I recently spoke to Eddie Smith, who is the Director of Operations at Kuhn Krause, a Division of Kuhn North America. He’s speaking at PEXWeek this week. He oversees all manufacturing and support activities including production, purchasing, quality, lean/continual improvement, manufacturing engineering, and facilities/maintenance on a strategic level to achieve the most efficient production of the highest quality products at the best possible cost while meeting customer requirements. In the following brief interview, Smith talks about how he has driven business transformation at Kuhn, the biggest challenges he’s faced when driving change, and more.
Dan Schawbel: How do you effectively bring about business transformation, and can you share a few examples from Kuhn?
Eddie Smith: The first thing we did was get our executive management, managers and employees involved with the transformation. We did this by discussing why we need this transition, what our strategy would be, direction we want to go, the action plan, our timeline, and how to measure the results.
Next we sent some key employees from each department on benchmarking trips to other industries similar to what direction we were going. Once they could see process and talk with other people on why they were doing this then it became much clearer to them. Once they were on board, the rest of the process was much easier.
We worked in the assembly area transforming it from batch building to just in time and one piece flow. This was accomplished in just over three months through the use of low cost automation such as: carts, visual management and upgraded technology. This eliminated the need for the use of forklifts and improved on-time delivery to our customers. This transformation was all driven by the department manager and their hourly employees. Now we are being asked by other employees how they can get started in this journey in their departments.
In our Machining and Welding area we trained the employees in process flow using process mapping to incorporate a new hydraulic press we purchased. The department managers and their employees used this training to develop new shop layouts and drove the rearrangement of equipment for both departments. This improved product flow, reduced lead times and eliminated the need for a forklift.
Schawbel: What are your biggest hurdles in driving change across the organization from the people, processes or a tools perspective?
Smith: The biggest hurdles is getting people involved and help them understand why the company needs to change the way it does business today. Flexibility is the key to any business in today’s Global Economy. Once executive management, managers and employees understand why and how the change is going to affect them then they start to get on board. The company needs to understand and be willing to lose some good employees who will choose not to get on board. Once you have the commitment from all your employees, the process and tools implementation come easy. Executive management just needs to get out of the way and be there to remove roadblocks.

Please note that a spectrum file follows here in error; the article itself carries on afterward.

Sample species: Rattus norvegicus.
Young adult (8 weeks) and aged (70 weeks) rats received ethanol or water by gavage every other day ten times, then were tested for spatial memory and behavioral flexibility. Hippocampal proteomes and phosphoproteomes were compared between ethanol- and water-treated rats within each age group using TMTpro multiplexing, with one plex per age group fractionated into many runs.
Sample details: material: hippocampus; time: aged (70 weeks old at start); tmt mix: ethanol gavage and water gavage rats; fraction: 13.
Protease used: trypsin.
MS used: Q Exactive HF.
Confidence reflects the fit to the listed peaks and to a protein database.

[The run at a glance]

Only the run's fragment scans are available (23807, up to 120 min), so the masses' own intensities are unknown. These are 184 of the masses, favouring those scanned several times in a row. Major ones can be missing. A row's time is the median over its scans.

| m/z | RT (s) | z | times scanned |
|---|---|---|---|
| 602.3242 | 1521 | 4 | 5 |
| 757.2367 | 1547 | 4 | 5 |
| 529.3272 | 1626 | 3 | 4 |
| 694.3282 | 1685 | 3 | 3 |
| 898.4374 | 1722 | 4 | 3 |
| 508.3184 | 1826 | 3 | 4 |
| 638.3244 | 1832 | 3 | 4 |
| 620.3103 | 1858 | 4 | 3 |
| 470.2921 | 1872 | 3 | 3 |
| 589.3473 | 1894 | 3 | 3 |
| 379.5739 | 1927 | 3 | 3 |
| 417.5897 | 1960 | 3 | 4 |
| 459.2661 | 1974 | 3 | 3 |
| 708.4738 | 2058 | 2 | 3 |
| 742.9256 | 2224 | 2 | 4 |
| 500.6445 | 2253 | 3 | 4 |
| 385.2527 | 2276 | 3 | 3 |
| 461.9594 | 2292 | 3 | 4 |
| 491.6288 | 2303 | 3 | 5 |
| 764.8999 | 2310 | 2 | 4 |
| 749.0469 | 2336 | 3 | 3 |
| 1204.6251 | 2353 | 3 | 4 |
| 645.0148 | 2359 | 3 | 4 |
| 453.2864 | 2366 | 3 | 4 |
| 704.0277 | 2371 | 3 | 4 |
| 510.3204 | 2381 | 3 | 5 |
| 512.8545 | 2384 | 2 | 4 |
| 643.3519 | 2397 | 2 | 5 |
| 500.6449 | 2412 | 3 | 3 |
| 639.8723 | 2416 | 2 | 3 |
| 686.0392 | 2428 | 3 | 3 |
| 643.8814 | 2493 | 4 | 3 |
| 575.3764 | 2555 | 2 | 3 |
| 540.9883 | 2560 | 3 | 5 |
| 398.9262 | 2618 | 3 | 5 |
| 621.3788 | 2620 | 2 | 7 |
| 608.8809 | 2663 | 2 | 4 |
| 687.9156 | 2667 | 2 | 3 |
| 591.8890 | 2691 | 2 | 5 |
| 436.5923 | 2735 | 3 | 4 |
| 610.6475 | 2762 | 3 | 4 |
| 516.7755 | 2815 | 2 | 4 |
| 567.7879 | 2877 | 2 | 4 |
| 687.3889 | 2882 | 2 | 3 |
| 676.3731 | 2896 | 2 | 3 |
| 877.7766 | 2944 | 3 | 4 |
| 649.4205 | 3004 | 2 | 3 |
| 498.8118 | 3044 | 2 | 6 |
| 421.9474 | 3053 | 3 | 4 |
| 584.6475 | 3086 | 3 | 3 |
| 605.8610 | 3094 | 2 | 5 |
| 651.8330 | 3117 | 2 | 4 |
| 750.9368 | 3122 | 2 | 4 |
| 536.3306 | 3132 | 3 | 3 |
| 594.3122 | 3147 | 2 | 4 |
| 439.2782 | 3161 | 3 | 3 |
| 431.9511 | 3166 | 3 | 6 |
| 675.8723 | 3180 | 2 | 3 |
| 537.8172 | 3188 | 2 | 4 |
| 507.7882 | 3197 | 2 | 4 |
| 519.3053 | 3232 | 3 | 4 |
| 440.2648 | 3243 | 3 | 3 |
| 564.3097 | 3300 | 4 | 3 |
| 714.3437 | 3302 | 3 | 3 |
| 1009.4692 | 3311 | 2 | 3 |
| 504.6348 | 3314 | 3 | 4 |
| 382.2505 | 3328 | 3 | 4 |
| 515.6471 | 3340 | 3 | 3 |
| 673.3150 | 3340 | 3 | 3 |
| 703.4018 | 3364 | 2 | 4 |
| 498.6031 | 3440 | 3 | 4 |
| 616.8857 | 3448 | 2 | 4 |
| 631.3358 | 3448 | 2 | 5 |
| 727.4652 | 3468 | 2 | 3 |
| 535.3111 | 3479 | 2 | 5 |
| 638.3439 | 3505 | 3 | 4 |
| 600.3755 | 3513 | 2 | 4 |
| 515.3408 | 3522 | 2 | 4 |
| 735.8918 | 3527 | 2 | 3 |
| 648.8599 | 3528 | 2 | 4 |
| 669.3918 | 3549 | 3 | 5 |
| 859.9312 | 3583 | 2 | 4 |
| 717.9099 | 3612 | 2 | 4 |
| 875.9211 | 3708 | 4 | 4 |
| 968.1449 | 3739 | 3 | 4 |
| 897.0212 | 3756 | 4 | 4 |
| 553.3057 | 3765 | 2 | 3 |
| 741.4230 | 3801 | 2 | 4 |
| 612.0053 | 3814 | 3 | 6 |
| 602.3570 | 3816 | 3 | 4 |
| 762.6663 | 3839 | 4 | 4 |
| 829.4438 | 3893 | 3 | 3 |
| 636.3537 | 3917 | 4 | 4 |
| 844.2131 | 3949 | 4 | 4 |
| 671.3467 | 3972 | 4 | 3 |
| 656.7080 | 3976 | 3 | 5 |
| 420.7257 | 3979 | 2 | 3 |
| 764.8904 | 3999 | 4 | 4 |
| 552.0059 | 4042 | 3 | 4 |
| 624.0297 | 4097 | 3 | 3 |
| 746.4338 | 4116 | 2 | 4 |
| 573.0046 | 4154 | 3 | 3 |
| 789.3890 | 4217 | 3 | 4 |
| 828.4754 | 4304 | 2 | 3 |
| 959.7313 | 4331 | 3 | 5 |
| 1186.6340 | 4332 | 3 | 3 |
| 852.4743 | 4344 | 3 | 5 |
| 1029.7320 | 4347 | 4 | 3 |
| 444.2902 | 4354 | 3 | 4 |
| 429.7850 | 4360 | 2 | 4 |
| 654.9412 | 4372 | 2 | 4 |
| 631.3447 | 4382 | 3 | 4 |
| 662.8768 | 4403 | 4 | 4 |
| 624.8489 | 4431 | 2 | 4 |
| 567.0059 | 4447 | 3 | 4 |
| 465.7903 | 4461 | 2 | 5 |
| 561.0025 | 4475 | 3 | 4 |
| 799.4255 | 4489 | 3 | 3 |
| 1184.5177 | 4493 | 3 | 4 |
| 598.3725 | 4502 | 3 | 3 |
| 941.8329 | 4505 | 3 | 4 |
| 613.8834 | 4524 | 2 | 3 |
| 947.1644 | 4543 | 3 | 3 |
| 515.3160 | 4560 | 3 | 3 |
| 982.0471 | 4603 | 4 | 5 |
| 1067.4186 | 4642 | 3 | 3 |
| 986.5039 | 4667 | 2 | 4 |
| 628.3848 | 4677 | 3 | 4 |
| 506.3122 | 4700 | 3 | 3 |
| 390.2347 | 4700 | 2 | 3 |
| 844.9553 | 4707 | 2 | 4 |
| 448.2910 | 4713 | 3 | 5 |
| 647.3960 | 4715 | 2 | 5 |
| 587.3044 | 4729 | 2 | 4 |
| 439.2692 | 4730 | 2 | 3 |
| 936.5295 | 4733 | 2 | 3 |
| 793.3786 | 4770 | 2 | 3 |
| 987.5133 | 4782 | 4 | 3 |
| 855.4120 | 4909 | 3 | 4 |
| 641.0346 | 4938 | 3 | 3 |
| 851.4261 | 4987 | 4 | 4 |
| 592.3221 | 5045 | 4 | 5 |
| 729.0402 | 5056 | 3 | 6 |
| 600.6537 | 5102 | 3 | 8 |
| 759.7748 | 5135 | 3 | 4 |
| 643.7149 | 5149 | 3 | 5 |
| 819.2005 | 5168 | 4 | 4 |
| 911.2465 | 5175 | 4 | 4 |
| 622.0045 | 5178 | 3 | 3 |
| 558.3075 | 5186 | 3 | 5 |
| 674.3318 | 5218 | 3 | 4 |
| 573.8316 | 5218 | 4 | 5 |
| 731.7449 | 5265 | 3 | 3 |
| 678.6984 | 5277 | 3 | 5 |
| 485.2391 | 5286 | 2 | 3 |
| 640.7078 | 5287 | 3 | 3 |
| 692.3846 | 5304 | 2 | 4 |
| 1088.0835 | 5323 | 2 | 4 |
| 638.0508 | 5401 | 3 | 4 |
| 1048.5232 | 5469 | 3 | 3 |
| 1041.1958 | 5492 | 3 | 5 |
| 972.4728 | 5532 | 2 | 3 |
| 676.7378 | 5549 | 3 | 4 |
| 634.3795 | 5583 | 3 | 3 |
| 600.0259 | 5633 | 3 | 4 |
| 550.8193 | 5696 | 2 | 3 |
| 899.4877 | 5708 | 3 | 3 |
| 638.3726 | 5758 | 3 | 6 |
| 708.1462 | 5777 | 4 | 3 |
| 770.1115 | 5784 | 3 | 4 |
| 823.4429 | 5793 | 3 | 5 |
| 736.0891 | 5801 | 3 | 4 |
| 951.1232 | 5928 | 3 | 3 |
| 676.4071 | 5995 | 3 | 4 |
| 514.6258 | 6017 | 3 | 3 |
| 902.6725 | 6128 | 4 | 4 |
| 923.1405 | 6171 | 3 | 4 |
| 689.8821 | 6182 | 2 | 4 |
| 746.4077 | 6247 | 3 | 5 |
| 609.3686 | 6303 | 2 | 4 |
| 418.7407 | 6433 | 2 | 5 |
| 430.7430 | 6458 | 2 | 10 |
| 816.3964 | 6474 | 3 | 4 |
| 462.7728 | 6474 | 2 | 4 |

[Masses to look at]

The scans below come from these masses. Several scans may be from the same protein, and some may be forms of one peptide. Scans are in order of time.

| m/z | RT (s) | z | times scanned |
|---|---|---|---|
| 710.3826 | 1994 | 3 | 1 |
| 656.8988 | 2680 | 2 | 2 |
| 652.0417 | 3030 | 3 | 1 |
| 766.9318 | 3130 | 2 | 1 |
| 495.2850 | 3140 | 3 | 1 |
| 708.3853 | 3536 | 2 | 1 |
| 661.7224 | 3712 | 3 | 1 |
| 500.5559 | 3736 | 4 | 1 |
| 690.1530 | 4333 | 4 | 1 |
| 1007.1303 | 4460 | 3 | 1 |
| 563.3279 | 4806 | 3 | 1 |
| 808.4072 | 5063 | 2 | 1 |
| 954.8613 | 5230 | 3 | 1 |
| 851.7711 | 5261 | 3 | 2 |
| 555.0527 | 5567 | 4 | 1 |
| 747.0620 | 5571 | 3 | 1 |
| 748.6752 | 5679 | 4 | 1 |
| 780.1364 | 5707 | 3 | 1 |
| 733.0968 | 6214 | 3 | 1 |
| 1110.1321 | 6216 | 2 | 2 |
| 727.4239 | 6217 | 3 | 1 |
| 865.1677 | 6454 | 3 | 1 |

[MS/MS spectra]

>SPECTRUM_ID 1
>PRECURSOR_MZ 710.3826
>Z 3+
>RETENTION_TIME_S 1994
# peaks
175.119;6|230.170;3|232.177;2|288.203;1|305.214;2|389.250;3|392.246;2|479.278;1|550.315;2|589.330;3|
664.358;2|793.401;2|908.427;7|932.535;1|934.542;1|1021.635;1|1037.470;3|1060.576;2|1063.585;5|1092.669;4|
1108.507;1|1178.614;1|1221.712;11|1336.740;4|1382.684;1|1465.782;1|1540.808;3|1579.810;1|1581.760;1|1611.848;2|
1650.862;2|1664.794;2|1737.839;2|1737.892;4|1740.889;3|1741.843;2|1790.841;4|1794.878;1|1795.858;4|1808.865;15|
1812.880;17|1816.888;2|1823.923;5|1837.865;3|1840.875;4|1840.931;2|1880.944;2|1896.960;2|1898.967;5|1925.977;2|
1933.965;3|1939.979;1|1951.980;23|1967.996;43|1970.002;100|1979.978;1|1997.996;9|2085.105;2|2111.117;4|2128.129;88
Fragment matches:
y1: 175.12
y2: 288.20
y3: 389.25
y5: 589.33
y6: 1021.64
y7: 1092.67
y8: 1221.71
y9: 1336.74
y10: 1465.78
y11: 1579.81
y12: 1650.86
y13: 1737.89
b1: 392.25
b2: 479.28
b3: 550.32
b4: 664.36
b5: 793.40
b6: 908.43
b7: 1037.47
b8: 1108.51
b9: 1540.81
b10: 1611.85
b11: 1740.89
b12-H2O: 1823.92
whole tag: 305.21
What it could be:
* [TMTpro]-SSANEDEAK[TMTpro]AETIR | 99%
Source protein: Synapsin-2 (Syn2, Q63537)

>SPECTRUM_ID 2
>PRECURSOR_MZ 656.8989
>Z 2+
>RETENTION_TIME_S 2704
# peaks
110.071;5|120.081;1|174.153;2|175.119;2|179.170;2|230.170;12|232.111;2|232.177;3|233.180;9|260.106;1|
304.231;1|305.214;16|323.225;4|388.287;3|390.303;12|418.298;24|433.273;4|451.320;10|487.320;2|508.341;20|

Schawbel: How is digital transformation changing the face of IT, its role and how it aligns with the business?
Smith: When the company decides it is time to make a transformation all departments are involved or it won’t work. IT is very important to this process as they have advanced knowledge of the latest technology and are looking for ways to gather and provide quicker real-time data to all departments. This is necessary due to the sheer volume of data being collected, the analysis needed on that data, and the communication of the results to the employees. This is critical for the employees so they can make the best decisions.
Schawbel: How do you ensure you’re measuring the right things and the right people have access to the right data to make business decisions?
Smith: In order to ensure you are measuring the right things the management team must understand what it is they want to measure and then how to gather the necessary information. Most important, separate the vital few data streams from the trivial many. Too much data is equally as bad as not enough. Once the management team understands the needs then they can define the type of data and the process to gather and disseminate it in the organization.
Schawbel: Mark Driver of Gartner indicated by 2020, at least 70% of large enterprises will have established successful citizen development policies, up from 20% in 2010. What are your thoughts on “Citizen Development” and how it can support the IT organization with proper tools and governance? Have you or your organization leveraged citizen development in your organizations? Why or why not?
Smith: My thoughts on “Citizen Development” is it is being created to fill a gap between timely software development and better flexibility. With most software you will never find one that is implemented to address all your needs; therefore: comes the need for something that can fill the gap. In many companies I have worked in, I have found it is very difficult to get enhancements made in a timely manner to software, if at all. This slows down the process in data mining and analysis. “Citizen Development” will fill that void. Everyone is looking for that cutting edge technology to gain market share, this is one area to achieve that goal. The companies which can capitalize on good data faster will be at the top. My organization is just starting to move in that direction. As a Global enterprise with factories all over the world we need to maintain organization of the IT Technologies. To accomplish this we have to a good balance between Program Developers Software and “Citizen Development.”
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